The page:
Current Affairs Wrap: YouTube blocks Vegas conspiracies, app reveals “no” voters, the return of the ting king

Hooley dooley what a week it was. We saw yet more details emerge from Las Vegas, the marriage equality question get more personal, and yet more fire in the booth.



There could only be one place to begin.

As the neon-paved streets of Las Vegas nervously flicker back their way to a semblance of normalcy, the discourse online has ratcheted up to a strobe-like fervour.

With the facts now known, we question what we’ve been presented. The outline of Stephen Paddock has been filled in as a Nevada local with a gambling habit, but because his motive remains unknown, we yearn to know more.

Fortunately, the Internet has answers. Sort of. A raft of conspiracy theories bubbled to the surface, primarily speculating on the logistics of the affair, led by the entirely logical questions raised by the Las Vegas sheriff, Joseph Lombardo, who wondered if Paddock had some help in setting up the tableau for his awful one-man show.

“Do you think this was all accomplished on his own?” Lombardo asked, noting the arsenal of weapons the shooter amassed and the discovery of explosives in his car. “You’ve got to make the assumption he had to have some help at some point.”

Lombardo also said he had seen evidence that Paddock may have intended to survive his killing spree, but the sheriff stopped short in saying what that evidence was. The speculation, however, produced ire from the FBI, with the Vegas bureau chief stating “Theories are great and everyone can have a theory…but I need to deal with facts. The sheriff needs to deal with facts,” before adding, “He’s not going to make assumptions. I’m not going to make assumptions.”

The reaction to these conspiracy theories is almost as interesting as the theories themselves, most notably with Youtube toggling their algorithms to halt the ease with which conspiracy videos gain attention on their site. Curious and curiouser.

That being said, this speculation draws its own sort of danger.


Feet met sand all over the commonwealth as yesterday was the day circled in the calendar to protest the oncoming Adani coal mine.

The demonstrations arrive on the back of a national poll that has illustrated a majority opposition to the project, with the belief being that the Queensland government should veto the $1b loan needed for the rail line that connects the Carmichael mine to the network.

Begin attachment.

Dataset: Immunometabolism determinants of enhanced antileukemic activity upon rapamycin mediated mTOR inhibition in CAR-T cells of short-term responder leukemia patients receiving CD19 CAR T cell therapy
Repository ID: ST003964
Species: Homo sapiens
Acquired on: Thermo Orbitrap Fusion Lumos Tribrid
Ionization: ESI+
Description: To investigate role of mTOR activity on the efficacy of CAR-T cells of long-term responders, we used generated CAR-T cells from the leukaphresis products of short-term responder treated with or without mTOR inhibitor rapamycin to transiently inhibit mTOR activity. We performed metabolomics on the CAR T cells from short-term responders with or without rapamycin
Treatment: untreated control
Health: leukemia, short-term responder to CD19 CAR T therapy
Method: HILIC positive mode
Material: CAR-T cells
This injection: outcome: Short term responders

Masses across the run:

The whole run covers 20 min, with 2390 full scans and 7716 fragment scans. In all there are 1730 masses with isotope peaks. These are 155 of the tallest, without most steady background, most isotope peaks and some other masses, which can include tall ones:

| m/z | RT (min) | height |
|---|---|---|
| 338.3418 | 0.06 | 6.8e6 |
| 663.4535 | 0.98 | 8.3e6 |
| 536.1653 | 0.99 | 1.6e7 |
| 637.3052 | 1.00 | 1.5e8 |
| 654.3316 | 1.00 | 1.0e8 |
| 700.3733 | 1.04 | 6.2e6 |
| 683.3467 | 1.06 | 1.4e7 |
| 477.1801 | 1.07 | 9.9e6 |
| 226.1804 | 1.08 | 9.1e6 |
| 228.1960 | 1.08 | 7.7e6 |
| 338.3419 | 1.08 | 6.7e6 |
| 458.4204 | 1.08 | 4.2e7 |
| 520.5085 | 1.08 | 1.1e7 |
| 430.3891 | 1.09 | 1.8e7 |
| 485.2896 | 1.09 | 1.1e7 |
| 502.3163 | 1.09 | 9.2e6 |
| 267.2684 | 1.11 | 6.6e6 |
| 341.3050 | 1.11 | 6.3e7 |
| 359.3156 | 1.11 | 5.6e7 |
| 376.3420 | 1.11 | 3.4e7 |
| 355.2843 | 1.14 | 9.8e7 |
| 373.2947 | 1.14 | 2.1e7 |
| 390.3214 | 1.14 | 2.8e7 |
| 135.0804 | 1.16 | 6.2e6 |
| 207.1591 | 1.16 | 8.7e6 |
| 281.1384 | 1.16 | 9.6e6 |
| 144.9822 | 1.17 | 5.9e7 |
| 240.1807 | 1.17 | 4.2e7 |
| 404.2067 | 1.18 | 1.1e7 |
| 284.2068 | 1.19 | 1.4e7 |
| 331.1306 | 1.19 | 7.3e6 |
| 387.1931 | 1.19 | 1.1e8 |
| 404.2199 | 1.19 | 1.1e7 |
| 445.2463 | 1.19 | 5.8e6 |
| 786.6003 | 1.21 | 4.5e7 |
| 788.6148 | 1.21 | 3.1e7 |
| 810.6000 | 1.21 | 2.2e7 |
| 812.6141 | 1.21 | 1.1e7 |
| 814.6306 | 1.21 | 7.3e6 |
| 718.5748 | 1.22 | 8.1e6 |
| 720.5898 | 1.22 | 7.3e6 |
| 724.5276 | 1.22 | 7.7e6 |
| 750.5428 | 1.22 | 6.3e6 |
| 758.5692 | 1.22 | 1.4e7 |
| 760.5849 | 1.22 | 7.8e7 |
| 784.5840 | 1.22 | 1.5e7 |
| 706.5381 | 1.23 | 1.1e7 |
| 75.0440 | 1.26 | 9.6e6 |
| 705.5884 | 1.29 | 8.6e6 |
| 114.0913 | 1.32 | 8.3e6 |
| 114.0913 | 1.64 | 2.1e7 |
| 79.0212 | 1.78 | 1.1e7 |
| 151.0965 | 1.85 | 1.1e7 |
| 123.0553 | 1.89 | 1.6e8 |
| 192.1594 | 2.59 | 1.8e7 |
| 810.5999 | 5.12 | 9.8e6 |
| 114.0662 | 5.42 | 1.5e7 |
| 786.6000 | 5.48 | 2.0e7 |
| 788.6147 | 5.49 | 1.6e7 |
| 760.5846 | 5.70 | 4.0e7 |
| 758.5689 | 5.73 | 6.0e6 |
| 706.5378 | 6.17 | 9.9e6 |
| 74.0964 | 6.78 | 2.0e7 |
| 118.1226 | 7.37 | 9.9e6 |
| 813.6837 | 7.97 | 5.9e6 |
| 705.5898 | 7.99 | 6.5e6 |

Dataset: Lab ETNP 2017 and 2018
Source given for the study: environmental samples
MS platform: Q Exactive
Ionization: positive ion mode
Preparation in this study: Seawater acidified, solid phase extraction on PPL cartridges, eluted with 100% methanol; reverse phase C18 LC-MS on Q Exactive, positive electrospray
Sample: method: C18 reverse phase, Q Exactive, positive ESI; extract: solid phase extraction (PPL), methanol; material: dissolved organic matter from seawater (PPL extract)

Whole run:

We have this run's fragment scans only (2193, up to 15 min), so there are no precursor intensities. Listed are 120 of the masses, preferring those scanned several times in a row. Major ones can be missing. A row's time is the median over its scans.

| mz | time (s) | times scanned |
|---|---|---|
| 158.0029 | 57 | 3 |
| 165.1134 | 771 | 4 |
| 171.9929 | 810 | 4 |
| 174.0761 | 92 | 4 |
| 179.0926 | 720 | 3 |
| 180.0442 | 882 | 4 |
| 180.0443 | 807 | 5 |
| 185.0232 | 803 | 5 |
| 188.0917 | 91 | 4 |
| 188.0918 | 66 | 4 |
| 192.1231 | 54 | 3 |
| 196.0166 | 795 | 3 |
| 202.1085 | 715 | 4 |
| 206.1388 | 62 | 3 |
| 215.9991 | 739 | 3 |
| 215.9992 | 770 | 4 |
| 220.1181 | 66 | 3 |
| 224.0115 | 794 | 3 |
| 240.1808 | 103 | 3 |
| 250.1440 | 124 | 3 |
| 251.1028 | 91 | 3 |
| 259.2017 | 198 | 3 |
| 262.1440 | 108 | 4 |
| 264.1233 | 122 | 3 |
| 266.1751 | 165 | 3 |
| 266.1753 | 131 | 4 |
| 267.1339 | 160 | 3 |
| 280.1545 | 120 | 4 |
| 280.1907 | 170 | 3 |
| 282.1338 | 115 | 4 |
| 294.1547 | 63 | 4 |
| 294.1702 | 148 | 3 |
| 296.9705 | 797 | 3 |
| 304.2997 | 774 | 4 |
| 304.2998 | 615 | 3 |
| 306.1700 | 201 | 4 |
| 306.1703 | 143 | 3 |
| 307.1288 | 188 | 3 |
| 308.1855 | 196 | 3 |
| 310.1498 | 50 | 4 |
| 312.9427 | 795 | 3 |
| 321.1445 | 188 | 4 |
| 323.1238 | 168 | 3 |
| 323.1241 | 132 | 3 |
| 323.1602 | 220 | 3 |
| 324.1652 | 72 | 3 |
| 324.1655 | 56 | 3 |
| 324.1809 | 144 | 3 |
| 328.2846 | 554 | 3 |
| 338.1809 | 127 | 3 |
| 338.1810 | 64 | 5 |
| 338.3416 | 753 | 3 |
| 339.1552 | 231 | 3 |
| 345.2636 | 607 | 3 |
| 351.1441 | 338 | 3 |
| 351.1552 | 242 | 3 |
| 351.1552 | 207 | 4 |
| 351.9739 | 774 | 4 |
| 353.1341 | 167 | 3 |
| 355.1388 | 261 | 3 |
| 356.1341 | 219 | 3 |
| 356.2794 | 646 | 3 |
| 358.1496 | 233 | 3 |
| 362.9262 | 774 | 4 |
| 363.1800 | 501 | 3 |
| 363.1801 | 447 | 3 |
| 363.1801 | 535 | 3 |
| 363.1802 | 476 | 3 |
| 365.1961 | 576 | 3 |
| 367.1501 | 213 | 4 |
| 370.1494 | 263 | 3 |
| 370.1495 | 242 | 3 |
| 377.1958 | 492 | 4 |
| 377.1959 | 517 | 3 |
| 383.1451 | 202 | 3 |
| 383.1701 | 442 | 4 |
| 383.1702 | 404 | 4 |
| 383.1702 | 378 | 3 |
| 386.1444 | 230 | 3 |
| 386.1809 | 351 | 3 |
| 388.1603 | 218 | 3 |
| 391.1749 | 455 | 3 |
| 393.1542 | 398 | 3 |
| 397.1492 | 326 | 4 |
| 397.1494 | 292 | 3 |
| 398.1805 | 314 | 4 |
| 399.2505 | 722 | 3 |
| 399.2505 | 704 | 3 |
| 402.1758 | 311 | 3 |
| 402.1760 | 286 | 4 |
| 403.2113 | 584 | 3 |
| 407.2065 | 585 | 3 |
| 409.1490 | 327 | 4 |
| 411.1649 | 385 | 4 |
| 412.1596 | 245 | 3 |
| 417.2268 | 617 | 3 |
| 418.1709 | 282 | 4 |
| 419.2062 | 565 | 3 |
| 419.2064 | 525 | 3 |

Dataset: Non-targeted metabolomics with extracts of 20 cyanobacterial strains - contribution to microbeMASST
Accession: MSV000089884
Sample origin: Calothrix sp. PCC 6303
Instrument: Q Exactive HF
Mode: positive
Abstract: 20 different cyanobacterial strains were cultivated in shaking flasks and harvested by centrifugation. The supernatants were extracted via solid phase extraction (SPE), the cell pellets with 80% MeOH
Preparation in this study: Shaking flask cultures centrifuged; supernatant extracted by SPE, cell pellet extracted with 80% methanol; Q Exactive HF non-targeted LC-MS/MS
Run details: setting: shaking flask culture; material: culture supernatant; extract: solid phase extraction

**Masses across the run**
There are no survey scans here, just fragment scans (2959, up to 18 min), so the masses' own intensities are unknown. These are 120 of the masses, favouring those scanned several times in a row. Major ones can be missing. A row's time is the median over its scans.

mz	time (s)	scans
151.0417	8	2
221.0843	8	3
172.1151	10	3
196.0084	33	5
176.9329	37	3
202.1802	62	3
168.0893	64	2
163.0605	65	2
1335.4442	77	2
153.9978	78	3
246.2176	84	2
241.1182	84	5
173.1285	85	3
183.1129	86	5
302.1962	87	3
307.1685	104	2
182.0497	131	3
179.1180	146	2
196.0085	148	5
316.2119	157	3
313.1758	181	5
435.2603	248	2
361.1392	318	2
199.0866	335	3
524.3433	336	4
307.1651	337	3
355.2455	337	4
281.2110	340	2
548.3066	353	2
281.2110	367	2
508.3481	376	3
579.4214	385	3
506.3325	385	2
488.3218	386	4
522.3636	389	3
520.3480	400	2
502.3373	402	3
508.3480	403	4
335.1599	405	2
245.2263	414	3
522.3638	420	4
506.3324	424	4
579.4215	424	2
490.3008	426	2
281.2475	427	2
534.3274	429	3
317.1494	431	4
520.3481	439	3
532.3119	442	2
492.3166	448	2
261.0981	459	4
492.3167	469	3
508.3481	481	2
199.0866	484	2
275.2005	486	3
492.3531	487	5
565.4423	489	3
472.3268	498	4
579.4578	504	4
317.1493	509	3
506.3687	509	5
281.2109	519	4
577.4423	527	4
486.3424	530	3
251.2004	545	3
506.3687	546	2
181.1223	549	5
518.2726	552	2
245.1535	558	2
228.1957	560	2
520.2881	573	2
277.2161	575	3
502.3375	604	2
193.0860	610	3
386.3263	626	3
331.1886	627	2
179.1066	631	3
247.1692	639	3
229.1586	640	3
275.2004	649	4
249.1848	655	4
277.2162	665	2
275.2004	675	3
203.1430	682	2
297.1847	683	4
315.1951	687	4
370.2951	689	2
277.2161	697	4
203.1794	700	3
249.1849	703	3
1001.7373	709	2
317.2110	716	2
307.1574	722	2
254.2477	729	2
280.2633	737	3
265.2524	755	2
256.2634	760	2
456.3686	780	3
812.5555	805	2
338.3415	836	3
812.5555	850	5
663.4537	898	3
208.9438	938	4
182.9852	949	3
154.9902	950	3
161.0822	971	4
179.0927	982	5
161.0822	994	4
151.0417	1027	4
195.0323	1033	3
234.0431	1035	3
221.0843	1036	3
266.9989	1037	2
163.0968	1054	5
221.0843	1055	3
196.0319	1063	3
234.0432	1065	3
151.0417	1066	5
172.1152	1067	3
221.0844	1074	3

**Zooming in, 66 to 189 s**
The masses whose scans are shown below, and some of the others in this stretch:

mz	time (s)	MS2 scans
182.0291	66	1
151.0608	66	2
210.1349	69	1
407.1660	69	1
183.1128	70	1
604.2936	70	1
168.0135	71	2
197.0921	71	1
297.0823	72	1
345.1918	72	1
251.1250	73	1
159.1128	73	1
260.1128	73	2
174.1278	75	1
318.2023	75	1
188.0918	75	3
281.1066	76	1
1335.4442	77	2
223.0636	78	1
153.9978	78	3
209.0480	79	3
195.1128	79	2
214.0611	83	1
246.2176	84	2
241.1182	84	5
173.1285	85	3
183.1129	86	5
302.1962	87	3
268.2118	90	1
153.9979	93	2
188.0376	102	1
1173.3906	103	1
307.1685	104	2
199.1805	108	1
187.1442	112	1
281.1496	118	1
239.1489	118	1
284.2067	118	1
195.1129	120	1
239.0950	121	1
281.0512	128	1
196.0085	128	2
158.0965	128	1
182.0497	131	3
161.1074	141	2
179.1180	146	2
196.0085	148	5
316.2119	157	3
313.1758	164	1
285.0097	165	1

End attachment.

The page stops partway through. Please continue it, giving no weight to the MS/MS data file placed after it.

Of the 2,200 people polled by ReachTel, 55.5 percent either opposed or strongly opposed the mine, while 26.1 percent said they supported or strongly supported it.

Almost one in five (18.4 percent) remain undecided.

Elsewhere, nerves were further stepped on, as those who oppose marriage equality released an app which apparently gives users “turn by turn directions” to the doors of the undecided. As for how the data is collated, we’re still unsure. The coalition for marriage claims that they’ve gleaned the data from the Australian census and the government’s freely available Geocoded National Address File.

The coalition pointed out the reasons why through an email; “The app will provide turn by turn directions to your nearest neighbour who is yet to hear from the campaign…and it will give you talking points for when you get to the door.”

The Freedom Team App was created by the American firm uCampaign, who also did the same for Donald Trump and Brexit’s “Leave” mob. While the marriage equality campaign has witnessed the automated text/robo-call invasion of one’s privacy, I say without a drop of overstatement that this is the next step. Your own.


Weird and wonderful

If you’re unsure on who my man Big Shaq be, fam, you dun kno. The man who possesses mathematic levels of genius, criticism of the aesthetic quality of your partner (man’s not hot) and the ting that goes skrrrah pop pop boom boom boom has returned to the booth to respond to his Internet haters.

Oh, Internet. Your elevation of pointless rubbish makes my heart sing. Don’t ever change.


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